David Bourget (Western Ontario)
David Chalmers (ANU, NYU)
Rafael De Clercq
Ezio Di Nucci
Jack Alan Reynolds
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Philosophical Studies 151 (3):393 - 412 (2010)
I argue that the strongest form of consequentialism is one which rejects the claim that we are morally obliged to bring about the best available consequences, but which continues to assert that what there is most reason to do is bring about the best available consequences. Such an approach promises to avoid common objections to consequentialism, such as demandingness objections. Nevertheless, the onus is on the defender of this approach either to offer her own account of what moral obligations we do face, or to explain why offering such a theory is ill-advised. I consider, and reject, one attempt at the second sort of strategy, put forward by Alastair Norcross, who defends a 'scalar' consequentialism which eschews the moral concepts of right, wrong and obligation, and limits itself to claims about what is better and worse. I go on to raise some considerations which suggest that no systematic consequentialist theory of our moral obligations will be plausible, and propose instead that consequentialism should have a more informal and indirect role in shaping what we take our moral obligations to be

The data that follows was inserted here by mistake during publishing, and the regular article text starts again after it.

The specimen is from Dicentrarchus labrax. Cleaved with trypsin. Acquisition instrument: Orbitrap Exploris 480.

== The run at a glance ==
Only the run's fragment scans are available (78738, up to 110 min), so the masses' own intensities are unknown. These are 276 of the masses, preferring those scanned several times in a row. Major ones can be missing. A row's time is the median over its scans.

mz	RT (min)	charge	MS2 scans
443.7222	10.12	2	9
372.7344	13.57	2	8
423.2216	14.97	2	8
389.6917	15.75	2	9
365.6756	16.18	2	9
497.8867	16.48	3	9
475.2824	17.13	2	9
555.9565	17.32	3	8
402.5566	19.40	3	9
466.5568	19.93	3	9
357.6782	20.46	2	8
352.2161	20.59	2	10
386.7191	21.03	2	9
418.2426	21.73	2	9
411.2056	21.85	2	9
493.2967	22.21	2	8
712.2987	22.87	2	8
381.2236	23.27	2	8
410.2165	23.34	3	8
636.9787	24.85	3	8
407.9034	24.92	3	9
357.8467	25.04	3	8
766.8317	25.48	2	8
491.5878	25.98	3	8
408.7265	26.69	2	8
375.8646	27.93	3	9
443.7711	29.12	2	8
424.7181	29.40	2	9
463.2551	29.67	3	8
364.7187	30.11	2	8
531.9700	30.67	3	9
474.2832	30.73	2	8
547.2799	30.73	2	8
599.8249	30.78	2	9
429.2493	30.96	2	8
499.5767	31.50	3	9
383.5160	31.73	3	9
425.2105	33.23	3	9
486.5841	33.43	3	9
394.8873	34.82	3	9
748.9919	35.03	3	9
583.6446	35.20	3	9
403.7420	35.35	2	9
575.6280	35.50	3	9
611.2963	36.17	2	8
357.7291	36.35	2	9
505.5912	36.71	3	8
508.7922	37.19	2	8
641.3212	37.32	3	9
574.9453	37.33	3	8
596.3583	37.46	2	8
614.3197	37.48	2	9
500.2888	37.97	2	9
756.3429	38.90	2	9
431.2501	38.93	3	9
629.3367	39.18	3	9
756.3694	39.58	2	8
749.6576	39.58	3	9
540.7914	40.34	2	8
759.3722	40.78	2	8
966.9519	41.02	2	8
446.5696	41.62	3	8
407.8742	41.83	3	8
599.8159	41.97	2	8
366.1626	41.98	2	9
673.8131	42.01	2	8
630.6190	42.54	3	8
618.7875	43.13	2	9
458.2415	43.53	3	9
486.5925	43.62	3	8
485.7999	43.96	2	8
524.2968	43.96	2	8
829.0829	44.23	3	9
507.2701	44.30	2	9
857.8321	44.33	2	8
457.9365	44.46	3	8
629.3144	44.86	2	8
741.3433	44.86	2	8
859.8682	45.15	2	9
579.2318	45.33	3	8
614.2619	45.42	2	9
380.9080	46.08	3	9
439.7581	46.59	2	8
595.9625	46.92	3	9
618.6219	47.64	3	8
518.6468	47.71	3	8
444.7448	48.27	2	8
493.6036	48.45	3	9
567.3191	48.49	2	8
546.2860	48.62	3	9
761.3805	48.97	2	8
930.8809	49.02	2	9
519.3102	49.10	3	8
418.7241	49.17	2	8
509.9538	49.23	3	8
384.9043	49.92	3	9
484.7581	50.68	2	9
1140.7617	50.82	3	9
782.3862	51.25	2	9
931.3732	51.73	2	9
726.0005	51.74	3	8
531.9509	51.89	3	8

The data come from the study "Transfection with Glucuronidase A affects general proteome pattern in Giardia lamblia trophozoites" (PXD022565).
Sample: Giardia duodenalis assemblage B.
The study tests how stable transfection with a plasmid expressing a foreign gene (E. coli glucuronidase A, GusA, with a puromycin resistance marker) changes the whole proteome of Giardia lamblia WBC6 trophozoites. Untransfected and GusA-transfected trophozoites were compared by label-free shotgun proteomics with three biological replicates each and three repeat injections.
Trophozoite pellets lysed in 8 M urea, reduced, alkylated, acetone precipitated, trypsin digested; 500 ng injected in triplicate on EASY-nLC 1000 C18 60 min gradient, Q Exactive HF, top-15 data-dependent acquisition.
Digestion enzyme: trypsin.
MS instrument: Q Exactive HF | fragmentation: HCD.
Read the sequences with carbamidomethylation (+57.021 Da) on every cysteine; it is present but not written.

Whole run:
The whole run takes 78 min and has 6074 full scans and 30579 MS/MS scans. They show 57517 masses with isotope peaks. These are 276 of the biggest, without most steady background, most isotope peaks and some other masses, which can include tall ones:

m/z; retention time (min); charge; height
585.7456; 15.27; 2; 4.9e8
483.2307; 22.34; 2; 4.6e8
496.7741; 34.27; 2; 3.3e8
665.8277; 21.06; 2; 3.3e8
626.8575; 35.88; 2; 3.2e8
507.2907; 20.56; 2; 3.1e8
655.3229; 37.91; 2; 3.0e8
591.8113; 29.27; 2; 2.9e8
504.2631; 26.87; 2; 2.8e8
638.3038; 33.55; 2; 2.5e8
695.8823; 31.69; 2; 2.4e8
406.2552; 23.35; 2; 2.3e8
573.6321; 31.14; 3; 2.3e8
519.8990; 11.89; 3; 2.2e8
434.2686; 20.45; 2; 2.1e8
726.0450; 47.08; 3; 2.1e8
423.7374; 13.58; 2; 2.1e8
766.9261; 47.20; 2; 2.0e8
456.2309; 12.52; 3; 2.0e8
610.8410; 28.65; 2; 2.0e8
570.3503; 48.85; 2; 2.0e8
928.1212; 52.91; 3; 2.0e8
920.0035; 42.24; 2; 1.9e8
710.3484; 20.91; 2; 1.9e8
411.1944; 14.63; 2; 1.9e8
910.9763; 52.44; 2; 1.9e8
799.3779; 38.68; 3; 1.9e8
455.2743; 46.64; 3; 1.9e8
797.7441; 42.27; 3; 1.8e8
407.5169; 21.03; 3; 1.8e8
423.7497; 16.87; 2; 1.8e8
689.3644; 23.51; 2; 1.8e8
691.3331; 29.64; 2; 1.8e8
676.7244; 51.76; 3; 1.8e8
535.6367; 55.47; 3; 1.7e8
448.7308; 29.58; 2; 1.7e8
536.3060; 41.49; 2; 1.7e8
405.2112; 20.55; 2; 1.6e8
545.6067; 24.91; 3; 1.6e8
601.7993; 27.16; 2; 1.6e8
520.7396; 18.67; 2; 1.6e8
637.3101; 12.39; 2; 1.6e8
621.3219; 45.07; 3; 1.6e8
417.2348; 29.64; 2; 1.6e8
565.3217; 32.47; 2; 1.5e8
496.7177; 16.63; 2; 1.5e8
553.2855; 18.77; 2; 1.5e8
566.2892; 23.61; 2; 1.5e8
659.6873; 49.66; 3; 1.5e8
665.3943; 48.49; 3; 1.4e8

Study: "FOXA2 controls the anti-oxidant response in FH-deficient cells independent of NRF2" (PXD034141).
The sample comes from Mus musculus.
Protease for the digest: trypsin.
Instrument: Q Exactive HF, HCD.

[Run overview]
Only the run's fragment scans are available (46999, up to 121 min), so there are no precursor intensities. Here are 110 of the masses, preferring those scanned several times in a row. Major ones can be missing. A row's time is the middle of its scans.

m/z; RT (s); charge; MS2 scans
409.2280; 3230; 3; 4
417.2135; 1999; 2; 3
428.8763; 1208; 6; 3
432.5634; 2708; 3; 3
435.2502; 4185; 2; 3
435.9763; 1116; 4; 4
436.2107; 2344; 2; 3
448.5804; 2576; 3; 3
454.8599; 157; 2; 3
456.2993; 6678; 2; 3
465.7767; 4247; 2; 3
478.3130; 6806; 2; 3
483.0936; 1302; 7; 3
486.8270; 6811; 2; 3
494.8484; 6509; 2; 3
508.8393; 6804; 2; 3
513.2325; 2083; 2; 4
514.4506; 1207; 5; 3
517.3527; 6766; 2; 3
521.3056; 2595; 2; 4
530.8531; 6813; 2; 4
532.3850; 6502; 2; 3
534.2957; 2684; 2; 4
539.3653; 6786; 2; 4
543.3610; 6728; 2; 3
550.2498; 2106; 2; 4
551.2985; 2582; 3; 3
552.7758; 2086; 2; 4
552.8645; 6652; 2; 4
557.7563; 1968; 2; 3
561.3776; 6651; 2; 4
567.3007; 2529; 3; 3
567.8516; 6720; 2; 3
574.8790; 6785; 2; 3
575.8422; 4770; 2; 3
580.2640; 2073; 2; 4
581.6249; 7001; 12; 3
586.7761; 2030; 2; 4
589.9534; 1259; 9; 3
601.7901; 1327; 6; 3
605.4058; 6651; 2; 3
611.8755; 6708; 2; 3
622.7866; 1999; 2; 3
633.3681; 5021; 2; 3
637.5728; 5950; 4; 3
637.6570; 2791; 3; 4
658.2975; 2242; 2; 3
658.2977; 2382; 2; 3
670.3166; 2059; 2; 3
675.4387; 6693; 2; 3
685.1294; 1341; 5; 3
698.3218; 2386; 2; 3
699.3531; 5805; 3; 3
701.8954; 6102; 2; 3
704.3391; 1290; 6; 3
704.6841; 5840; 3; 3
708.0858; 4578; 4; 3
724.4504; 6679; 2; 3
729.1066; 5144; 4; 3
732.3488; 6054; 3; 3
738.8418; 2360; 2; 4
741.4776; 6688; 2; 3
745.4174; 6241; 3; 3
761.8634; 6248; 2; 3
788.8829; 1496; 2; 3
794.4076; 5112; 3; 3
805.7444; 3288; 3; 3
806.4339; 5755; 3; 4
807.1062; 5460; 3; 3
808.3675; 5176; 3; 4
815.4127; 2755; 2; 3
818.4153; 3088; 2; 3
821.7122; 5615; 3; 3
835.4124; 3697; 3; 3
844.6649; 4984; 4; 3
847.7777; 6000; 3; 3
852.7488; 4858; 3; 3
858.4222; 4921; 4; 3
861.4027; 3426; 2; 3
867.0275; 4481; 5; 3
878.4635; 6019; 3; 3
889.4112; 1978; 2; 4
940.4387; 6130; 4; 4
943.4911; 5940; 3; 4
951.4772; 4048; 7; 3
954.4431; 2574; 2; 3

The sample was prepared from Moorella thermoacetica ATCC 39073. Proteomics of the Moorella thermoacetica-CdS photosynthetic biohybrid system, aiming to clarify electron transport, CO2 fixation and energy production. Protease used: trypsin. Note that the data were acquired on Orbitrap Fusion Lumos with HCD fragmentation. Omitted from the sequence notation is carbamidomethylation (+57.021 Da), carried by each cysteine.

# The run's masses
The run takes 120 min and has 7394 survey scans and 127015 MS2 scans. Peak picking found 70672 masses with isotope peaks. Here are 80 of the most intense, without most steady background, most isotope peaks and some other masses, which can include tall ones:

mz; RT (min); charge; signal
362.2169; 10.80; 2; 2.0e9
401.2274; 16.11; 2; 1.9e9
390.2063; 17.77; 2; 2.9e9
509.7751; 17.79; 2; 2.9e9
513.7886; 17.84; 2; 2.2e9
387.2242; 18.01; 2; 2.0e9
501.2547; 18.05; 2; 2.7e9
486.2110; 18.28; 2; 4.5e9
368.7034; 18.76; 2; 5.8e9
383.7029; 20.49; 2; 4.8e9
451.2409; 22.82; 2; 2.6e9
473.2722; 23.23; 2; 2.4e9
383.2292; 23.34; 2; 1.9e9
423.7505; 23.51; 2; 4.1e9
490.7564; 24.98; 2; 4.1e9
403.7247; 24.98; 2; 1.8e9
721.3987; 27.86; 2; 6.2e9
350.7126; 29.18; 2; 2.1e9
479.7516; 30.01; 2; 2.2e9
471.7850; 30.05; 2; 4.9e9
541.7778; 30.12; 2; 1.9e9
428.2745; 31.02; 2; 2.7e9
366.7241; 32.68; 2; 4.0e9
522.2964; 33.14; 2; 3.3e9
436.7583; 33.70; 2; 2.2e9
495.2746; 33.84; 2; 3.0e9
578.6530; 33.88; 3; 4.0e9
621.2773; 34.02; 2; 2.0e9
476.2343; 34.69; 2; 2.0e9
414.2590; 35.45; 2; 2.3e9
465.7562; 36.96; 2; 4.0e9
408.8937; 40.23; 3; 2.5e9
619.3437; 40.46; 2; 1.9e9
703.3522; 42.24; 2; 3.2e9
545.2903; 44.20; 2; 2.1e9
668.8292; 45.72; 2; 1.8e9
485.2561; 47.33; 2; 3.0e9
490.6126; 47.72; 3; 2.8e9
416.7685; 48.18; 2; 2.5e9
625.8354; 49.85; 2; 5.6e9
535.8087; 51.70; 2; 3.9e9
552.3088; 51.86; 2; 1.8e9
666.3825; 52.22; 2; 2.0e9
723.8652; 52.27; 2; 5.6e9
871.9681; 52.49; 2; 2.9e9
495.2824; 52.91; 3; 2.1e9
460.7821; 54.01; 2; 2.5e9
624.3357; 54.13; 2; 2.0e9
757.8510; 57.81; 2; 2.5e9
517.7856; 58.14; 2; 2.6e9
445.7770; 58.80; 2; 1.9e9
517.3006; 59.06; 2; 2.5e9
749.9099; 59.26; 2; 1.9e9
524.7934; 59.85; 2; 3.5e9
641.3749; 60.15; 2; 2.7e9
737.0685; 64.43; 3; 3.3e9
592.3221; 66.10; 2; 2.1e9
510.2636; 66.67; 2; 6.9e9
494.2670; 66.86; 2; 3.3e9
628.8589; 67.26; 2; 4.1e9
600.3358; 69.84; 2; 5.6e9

|Keywords||Normative ethics Consequentialism Utilitarianism Demandingness Moral obligation Blame Norcross Scheffler|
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References found in this work BETA
Allan Gibbard (1990). Wise Choices, Apt Feelings: A Theory of Normative Judgment. Harvard University Press.
A. Macintyre (1984). After Virtue. Tijdschrift Voor Filosofie 46 (1):169-171.
Brad Hooker (2000). Ideal Code, Real World: A Rule-Consequentialist Theory of Morality. Oxford University Press.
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Citations of this work BETA
Brian McElwee (2011). Impartial Reasons, Moral Demands. Ethical Theory and Moral Practice 14 (4):457-466.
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